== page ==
17-year-old Cullen Witter is having a painful summer. His dull, boring life in Lily, Arkansas has been upended by a series of events: the death of his cousin, the alleged sighting of an extinct woodpecker species that’s catapulted the town into the national spotlight and the sudden, unexplained disappearance of his beloved brother, Gabriel. Benton Sage has just arrived in Ethiopia for missionary work. He is confused, lonely and unhappy. He eventually asks to return home to Georgia where he enrolls in college. These parallel stories alternate between Cullen’s first person narrative and the third person telling of Benton’s story, an oddly compelling mix that keeps the reader wondering how these stories can possibly be linked–and when they finally intersect, it is original, unnerving and unexpected.
This melancholy slice of small town life is enlivened by well-drawn characters, quirky comic moments and symbolism that fairly smacks you in the face. A great pick for book club or to recommend to high school teachers for class discussion. There is implied sex (no graphic descriptions), but it’s a minor plot point. Although the book’s cover may make it a bit of a hard sell (too whimsical? old fashioned? not really about the bird?), fans of Melina Marchetta’s Jellicoe Road or Peter Cameron’s Someday This Pain Will be Useful to You will enjoy the complexity.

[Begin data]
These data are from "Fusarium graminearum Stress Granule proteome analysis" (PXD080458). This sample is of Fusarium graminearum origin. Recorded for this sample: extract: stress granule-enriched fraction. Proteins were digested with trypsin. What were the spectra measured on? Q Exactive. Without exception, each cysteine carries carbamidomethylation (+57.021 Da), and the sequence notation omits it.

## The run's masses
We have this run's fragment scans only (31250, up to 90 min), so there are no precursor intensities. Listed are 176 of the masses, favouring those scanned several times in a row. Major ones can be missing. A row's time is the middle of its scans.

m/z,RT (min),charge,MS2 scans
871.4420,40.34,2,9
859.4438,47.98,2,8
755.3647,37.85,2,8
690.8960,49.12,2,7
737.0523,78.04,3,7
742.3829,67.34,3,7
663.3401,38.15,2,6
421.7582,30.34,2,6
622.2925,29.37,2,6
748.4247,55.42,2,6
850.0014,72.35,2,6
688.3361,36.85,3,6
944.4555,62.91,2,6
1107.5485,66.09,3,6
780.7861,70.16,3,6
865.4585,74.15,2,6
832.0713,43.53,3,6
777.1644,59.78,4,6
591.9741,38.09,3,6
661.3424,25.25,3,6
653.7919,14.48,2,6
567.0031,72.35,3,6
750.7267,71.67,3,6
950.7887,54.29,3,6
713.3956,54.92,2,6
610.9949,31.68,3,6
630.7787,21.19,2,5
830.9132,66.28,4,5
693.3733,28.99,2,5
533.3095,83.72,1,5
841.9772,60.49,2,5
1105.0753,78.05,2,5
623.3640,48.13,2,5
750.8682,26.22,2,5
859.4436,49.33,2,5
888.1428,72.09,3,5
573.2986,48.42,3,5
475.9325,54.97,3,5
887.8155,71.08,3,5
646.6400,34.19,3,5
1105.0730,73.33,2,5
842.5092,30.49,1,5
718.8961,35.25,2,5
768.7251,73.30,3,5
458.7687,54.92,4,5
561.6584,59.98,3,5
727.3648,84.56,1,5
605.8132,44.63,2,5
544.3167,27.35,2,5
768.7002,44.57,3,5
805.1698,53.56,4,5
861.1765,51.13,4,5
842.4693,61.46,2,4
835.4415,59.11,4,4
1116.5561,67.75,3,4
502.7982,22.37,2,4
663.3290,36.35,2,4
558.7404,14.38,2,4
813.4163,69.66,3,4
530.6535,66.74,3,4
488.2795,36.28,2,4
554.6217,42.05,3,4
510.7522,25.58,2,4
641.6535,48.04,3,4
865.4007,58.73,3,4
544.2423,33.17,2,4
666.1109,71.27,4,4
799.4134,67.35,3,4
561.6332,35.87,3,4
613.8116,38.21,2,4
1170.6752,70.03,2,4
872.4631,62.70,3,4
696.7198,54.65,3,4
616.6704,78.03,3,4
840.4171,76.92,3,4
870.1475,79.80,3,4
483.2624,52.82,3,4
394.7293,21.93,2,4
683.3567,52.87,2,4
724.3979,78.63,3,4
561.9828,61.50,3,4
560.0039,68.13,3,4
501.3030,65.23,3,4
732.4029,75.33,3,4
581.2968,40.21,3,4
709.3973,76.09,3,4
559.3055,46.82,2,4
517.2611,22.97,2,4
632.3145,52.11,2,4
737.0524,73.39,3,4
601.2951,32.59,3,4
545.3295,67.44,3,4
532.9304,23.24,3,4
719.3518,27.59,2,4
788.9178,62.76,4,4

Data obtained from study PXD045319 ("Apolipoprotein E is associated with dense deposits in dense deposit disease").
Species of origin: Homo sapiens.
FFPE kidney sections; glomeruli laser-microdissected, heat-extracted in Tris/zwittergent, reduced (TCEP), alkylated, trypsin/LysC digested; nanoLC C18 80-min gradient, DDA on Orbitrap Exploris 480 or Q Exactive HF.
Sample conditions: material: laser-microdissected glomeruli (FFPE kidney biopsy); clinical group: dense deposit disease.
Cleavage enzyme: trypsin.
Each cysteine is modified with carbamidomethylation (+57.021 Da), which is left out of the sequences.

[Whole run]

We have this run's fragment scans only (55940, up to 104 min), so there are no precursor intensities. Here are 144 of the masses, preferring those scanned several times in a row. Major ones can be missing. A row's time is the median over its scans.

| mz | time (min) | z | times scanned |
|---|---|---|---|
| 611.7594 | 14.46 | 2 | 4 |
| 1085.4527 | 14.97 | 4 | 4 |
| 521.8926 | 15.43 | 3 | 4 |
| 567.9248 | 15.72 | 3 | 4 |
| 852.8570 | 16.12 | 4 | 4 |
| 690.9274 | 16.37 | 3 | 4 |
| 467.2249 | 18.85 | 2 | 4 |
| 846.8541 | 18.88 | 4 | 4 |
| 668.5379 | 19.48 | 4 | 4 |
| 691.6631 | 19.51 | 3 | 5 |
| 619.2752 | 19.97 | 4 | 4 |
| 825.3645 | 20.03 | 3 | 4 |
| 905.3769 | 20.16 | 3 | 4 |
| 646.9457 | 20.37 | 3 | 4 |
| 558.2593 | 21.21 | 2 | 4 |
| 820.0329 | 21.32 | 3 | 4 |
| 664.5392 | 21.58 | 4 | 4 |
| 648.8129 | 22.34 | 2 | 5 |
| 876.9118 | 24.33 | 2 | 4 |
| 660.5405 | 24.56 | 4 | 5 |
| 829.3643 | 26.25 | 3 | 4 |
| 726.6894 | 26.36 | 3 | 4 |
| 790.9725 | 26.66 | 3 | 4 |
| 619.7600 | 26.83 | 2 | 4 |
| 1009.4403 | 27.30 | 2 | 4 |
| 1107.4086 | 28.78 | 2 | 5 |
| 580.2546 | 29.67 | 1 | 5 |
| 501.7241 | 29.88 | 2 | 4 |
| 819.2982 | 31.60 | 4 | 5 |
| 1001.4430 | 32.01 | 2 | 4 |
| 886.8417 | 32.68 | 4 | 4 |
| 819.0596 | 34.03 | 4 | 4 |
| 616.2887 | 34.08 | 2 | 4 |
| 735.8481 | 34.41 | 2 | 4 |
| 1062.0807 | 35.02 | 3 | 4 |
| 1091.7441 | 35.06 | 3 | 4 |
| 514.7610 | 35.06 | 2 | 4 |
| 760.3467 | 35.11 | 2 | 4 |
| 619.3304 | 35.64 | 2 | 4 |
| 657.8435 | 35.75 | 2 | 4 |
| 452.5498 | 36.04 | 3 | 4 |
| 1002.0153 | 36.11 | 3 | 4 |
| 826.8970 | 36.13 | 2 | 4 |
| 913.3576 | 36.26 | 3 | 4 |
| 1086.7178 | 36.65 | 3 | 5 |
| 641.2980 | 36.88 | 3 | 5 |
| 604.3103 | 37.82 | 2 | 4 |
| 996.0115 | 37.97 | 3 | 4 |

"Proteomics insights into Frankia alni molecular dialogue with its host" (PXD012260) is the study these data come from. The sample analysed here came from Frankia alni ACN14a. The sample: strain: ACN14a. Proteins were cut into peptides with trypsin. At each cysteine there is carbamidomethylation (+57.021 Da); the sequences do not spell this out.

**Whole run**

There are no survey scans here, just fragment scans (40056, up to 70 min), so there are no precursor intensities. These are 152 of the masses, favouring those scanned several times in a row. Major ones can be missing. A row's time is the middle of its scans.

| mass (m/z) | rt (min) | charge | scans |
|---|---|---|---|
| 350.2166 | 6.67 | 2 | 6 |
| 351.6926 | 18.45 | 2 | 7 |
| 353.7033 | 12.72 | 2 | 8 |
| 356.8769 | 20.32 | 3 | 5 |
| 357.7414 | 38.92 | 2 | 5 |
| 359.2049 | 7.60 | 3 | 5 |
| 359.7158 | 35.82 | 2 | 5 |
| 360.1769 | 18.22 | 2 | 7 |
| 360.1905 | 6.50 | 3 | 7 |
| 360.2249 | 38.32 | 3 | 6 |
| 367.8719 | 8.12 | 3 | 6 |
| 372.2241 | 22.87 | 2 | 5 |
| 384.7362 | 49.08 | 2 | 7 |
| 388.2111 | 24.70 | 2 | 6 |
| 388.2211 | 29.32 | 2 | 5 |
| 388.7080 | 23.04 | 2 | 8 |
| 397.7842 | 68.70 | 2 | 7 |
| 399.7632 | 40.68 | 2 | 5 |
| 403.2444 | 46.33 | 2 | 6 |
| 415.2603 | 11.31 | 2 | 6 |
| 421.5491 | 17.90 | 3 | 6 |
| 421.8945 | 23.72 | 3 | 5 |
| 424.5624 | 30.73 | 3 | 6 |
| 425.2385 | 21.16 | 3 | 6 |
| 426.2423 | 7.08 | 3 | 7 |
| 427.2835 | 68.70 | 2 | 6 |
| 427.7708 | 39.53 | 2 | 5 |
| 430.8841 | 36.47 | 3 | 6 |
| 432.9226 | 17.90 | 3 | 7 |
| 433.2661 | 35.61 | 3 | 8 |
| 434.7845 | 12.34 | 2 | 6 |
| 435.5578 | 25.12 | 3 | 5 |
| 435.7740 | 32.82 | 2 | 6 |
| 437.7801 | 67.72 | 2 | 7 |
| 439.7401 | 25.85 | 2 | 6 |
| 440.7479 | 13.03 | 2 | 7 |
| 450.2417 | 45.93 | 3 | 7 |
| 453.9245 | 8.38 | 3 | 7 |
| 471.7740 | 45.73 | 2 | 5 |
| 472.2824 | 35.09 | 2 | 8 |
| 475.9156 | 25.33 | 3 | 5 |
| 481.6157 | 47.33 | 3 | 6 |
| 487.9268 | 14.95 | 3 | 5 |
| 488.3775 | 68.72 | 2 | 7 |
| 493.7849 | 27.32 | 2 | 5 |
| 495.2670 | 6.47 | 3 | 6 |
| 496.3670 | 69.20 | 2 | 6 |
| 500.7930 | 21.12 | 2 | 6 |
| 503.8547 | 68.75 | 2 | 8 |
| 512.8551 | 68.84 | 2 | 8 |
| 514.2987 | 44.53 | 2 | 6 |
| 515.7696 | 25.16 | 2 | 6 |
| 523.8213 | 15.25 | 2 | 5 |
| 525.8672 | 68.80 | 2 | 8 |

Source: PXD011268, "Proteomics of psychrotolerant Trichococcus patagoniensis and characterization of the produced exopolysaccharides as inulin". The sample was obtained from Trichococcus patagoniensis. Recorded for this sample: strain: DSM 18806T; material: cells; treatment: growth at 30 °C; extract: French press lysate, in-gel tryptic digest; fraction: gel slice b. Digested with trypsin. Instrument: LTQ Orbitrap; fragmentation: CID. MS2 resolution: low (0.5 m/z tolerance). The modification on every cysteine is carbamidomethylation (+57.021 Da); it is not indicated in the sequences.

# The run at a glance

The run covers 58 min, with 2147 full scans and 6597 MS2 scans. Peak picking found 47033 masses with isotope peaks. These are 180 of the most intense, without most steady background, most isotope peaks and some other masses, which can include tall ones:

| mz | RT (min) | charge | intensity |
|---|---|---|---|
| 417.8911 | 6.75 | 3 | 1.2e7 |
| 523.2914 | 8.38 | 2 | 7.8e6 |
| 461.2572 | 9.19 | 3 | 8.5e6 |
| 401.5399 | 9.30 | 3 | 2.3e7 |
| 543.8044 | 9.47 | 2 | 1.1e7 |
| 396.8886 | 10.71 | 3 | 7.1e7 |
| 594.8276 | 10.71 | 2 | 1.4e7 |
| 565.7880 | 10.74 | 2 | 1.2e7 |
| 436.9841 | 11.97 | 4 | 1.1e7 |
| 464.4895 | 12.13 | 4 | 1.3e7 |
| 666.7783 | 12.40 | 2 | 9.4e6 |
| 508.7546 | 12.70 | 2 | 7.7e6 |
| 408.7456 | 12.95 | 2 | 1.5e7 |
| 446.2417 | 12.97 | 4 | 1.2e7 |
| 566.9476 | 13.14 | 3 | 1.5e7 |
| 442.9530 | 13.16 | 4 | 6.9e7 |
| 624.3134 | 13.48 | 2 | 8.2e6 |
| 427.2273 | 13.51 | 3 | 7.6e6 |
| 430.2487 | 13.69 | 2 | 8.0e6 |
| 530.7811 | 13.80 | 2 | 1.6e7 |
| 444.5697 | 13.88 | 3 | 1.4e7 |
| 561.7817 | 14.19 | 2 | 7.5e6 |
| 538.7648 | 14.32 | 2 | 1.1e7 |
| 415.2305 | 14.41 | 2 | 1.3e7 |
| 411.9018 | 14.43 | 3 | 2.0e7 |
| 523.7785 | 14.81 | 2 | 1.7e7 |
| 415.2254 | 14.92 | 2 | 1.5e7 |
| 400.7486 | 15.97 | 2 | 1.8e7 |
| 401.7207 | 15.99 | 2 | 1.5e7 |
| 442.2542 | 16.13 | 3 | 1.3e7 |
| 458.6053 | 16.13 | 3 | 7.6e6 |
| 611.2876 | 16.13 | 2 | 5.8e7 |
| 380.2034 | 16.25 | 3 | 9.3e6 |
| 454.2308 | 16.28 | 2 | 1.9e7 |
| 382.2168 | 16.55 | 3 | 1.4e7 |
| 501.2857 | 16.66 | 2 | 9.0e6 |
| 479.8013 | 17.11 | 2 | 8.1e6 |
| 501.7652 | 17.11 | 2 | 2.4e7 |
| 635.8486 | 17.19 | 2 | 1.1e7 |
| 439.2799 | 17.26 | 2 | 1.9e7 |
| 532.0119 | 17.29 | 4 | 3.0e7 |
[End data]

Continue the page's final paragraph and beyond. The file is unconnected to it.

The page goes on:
John Corey Whaley has been having a very good year. Not only did his first book win the 2012 Michael Printz award for outstanding Young Adult fiction, he also received the William C. Morris award for debut authors. Where Things Come Back begs to be read slowly and savored for its excellent writing, so while it might not be what you’d consider a typical “summer” read, it’s a great “summer’s ending and now I have to think about school” book. Read it and feel smarter!